“It ain’t mine,” Jim advised. “I don’t know whose it is but I’d keep it if I were you. It might provide dinner somewhere along the road.”

Homer made one last attempt to swat the rooster out of the car but it responded by hopping into the washtub and atop Albert’s head. Albert rolled his eyes up, then grinned. “All right, you green-tailed thing, if that’s the way you want it,” Homer said and, with last waves to Jim and Minnie, steered ahead the Buick, loaded down with food, a husband and a wife, an alligator and a stowaway rooster, all bound for Florida.


On the drive across the first of three mountains before reaching the Virginia border, Elsie sat silently, clearly chewing something over. To Homer’s distress, she did not once pass the time with talk of the weather or the bumpiness of the road or anything else. All she did was stare straight ahead. Uneasy and lonely for her voice, he finally asked, while almost instantly regretting it, “Are you mad at me about something?”

She responded, “I’m mad at myself for asking you to hit my father. It’s none of your business, after all. You’re not part of my family.”

Wounded, Homer answered, “You’re my wife, Elsie, so your parents are my family, too.”

“Then why didn’t you hit him like I asked?”

“I was afraid I’d hurt him.”

Elsie barked a laugh. “The only thing that could hurt my daddy is a direct hit by lightning.”

“Well, just the same . . .”

“You’re weak, Homer,” Elsie interrupted, “weak in ways that often surprise me. But never mind, I’m done talking on this particular topic.”

Homer was left feeling even lower than before and his mind batted imaginary conversations back and forth between Elsie and him that went nowhere. In the valley between the second and third mountain on the way to the Virginia border, the rooster hopped up and crouched companionably on Homer’s shoulder. It smelled faintly of a barnyard. Startled, he tried to push it off but it dug its claws in and hung on.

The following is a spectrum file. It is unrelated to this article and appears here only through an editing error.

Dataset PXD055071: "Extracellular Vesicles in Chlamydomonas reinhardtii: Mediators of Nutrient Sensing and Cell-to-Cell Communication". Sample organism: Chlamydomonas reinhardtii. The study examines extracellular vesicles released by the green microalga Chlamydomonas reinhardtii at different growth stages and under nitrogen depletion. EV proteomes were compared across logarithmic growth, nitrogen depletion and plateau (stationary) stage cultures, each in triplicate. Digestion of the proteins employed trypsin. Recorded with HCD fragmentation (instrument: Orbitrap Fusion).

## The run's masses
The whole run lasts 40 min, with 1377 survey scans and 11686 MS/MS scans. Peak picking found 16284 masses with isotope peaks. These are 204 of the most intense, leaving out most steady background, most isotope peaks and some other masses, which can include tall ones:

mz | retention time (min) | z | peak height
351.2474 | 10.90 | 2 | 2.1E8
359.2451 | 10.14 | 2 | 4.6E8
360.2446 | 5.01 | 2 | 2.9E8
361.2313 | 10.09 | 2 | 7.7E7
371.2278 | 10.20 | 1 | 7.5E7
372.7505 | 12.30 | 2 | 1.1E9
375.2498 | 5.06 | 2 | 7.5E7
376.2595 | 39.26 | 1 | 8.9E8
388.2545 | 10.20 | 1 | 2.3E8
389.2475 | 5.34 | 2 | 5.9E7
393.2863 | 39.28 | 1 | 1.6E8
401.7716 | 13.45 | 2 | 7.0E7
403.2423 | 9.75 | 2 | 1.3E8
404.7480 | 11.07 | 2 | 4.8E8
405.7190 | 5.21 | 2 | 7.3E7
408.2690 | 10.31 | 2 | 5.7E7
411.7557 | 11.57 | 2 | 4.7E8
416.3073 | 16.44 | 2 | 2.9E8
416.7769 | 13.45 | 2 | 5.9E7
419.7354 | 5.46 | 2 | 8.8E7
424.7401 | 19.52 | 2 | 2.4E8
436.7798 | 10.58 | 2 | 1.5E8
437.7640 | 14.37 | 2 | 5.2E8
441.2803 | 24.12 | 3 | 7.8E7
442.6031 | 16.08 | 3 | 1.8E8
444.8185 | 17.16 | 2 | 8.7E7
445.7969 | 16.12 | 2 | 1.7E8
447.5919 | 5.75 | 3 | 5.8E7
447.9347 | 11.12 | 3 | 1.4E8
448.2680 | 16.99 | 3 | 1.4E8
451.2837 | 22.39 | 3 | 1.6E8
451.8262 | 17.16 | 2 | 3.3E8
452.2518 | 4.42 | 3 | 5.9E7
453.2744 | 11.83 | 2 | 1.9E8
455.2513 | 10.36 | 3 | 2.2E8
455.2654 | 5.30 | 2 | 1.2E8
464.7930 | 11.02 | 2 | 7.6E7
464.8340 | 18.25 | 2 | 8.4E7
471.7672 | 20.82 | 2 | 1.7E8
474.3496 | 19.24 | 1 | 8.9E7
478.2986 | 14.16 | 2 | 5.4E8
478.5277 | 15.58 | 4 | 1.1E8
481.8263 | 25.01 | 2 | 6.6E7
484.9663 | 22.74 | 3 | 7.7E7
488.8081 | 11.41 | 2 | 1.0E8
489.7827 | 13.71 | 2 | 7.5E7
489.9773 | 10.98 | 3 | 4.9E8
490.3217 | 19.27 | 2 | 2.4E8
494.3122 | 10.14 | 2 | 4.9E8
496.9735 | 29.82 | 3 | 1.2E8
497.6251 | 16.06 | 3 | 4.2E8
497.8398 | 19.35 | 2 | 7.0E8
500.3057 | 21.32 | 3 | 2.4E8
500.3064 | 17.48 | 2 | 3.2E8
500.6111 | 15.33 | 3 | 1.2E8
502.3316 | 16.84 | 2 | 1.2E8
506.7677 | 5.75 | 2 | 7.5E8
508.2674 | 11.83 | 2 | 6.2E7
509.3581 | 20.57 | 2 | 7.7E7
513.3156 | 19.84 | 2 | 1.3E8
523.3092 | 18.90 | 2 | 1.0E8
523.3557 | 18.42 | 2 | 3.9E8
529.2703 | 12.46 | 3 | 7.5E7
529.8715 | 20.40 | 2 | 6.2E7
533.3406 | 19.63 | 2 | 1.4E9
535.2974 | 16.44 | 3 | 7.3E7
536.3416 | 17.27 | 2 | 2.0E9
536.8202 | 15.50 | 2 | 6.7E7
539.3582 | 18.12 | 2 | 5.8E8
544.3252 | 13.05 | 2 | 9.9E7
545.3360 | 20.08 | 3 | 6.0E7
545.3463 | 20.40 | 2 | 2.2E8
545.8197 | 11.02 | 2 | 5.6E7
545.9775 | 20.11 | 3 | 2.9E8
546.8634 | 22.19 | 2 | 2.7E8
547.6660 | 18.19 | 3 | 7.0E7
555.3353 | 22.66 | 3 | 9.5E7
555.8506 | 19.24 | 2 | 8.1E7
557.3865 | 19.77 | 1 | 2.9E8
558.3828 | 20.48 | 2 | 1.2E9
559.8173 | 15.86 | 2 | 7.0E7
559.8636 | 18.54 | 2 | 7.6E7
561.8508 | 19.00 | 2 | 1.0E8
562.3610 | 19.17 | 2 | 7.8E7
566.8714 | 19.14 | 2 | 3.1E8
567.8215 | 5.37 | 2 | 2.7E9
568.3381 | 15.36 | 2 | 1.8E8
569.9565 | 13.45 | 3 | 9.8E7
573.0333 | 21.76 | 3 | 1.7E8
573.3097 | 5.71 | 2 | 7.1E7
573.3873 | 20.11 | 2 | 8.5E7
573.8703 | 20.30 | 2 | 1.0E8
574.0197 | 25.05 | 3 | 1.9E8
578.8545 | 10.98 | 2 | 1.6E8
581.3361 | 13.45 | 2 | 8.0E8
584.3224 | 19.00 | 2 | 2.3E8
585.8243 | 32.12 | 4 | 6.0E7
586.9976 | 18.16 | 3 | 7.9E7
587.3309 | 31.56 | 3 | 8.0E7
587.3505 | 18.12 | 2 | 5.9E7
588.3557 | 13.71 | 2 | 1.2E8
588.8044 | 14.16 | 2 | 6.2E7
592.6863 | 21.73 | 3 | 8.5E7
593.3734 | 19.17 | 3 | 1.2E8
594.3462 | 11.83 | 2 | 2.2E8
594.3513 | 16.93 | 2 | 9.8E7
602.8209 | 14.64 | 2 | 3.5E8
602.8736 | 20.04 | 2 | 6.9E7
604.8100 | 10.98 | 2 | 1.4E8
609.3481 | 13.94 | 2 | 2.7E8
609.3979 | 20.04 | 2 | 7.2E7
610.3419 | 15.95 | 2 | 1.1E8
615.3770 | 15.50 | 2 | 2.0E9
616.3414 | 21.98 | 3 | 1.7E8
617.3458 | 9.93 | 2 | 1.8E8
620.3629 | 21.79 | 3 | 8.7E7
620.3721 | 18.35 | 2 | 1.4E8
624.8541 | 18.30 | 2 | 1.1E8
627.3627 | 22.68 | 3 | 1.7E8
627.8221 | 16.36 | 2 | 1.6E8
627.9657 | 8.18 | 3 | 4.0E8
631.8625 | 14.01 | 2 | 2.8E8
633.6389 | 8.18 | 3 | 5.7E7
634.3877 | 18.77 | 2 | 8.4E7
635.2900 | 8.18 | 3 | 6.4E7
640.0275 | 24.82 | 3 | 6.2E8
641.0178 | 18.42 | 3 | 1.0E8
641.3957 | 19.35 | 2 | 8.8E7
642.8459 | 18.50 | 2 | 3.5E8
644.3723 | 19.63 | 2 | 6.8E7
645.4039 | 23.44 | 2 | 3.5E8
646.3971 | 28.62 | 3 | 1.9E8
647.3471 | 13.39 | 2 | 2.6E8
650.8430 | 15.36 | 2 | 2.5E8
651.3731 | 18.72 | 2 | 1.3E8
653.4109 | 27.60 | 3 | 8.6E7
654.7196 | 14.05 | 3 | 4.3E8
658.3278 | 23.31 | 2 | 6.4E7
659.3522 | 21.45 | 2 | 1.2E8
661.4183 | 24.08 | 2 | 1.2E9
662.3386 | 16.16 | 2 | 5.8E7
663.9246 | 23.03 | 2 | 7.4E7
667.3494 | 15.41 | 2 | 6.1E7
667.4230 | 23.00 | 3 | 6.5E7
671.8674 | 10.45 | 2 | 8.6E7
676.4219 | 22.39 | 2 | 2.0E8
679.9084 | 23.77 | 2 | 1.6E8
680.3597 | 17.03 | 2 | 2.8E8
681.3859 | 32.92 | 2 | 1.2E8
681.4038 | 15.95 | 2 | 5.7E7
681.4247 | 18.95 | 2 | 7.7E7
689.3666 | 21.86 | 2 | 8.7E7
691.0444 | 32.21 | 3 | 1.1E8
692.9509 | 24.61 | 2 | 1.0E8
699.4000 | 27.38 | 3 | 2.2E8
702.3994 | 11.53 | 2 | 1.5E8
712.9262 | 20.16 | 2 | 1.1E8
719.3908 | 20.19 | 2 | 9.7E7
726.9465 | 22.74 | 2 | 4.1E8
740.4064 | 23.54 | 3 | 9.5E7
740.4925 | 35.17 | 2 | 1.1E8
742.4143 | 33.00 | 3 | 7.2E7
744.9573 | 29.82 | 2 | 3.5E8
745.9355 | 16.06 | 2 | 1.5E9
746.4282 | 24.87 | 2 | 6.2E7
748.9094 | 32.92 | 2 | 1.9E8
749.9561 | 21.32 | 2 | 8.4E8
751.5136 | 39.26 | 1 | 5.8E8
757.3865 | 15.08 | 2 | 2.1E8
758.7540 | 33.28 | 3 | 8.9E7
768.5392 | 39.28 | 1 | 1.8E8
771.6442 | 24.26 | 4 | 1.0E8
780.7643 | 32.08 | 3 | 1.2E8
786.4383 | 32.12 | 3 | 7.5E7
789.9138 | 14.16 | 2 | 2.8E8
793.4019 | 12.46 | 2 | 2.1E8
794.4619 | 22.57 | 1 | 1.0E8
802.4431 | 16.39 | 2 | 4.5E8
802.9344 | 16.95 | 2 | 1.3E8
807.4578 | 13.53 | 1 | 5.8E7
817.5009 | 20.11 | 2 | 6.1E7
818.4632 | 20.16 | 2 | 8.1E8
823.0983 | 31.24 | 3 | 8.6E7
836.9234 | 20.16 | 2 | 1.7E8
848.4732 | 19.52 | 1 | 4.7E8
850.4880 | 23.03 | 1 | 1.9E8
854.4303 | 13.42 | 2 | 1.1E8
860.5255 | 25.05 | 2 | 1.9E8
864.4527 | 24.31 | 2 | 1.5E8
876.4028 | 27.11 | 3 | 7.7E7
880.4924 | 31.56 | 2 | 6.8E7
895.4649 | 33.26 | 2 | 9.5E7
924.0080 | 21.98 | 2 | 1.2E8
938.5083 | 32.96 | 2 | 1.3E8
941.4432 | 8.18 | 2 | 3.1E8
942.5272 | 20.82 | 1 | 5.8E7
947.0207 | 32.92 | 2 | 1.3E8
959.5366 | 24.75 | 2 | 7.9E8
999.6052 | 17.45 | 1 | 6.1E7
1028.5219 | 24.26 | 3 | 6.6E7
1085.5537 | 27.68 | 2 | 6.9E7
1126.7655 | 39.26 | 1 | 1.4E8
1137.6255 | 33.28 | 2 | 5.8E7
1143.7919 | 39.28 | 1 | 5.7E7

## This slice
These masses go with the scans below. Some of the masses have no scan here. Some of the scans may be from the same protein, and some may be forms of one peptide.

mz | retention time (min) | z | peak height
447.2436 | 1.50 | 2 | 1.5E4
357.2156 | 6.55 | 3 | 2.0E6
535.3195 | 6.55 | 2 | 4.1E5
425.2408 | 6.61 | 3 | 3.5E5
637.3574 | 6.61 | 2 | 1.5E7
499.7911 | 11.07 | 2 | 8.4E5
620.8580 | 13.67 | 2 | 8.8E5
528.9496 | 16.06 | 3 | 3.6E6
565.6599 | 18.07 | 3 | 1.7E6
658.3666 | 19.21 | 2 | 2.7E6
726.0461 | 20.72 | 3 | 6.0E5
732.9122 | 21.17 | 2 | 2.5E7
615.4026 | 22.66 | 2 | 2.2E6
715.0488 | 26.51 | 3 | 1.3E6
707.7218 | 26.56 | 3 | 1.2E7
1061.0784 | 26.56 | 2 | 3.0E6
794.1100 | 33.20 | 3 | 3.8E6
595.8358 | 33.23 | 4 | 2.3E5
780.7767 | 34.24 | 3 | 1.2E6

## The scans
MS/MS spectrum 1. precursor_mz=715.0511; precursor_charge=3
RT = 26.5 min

“Are you going to let that rooster sit there?” Elsie asked.

“I think I am,” Homer answered. “He seems to like me.”

“Really? Why would he like you?

Wounded anew, Homer replied, “I’m sure I wouldn’t know.”

After crossing the state line into Virginia, the roads got better and the

mountains got farther apart until they turned into rolling hills that framed wide, green valleys. While Elsie dozed, Homer did his best to enjoy the scenery. Dairy cattle, grazing on the early summer grass, kept their heads down and horses gamboled in the meadows. Albert was quiet, except for an occasional long, contented sigh, and, before long, Homer relaxed. Despite Elsie’s sharp tongue, he perceived it was going to be an easy trip. They’d get to Florida, drop Albert off, and get back well before the two weeks were up. After that, he imagined the years would pass and he and Elsie would recall the fast drive they’d made to Orlando and how they’d argued but everything had turned out okay. They’d laugh and laugh about it.

When they passed through a Virginia farm town, Elsie came awake. “What a tired old place,” she said.

Homer agreed that the town looked tired. A few indolent men, dressed in faded coveralls, sat on the steps of the empty buildings and watched the Buick idle by, their eyes betraying little interest. At a stop sign, Homer took note of a man standing on the corner. He was wearing a suit and looked knowledgeable. “What town is this?” Homer asked him.

The man doffed his hat. “Tragedy. We’re the county seat. You’ll find us on the map halfway between Despair and Hopelessness.” He paused, perhaps waiting for Homer and Elsie to laugh, but when they didn’t, he said, “Hillsville’s the actual name of our fair village.”

“It looks nice,” Homer said. “Except how come so many stores are boarded up?”

“That unhappy situation referred to in the press as the Great Depression. Farmers can’t get a decent price on their crops and milk, so they don’t have money to buy things.”

“I’m sorry,” Homer said.

“At least we’re not starving and won’t be as long as folks can stay on their farms. Problem is banks foreclose on a couple of missed payments, they have to hit the road. Is that why you’re out and about?”

“No, sir. I’m in the coal business and fully employed. People still need coal to heat their homes and the steel mills to make their steel.”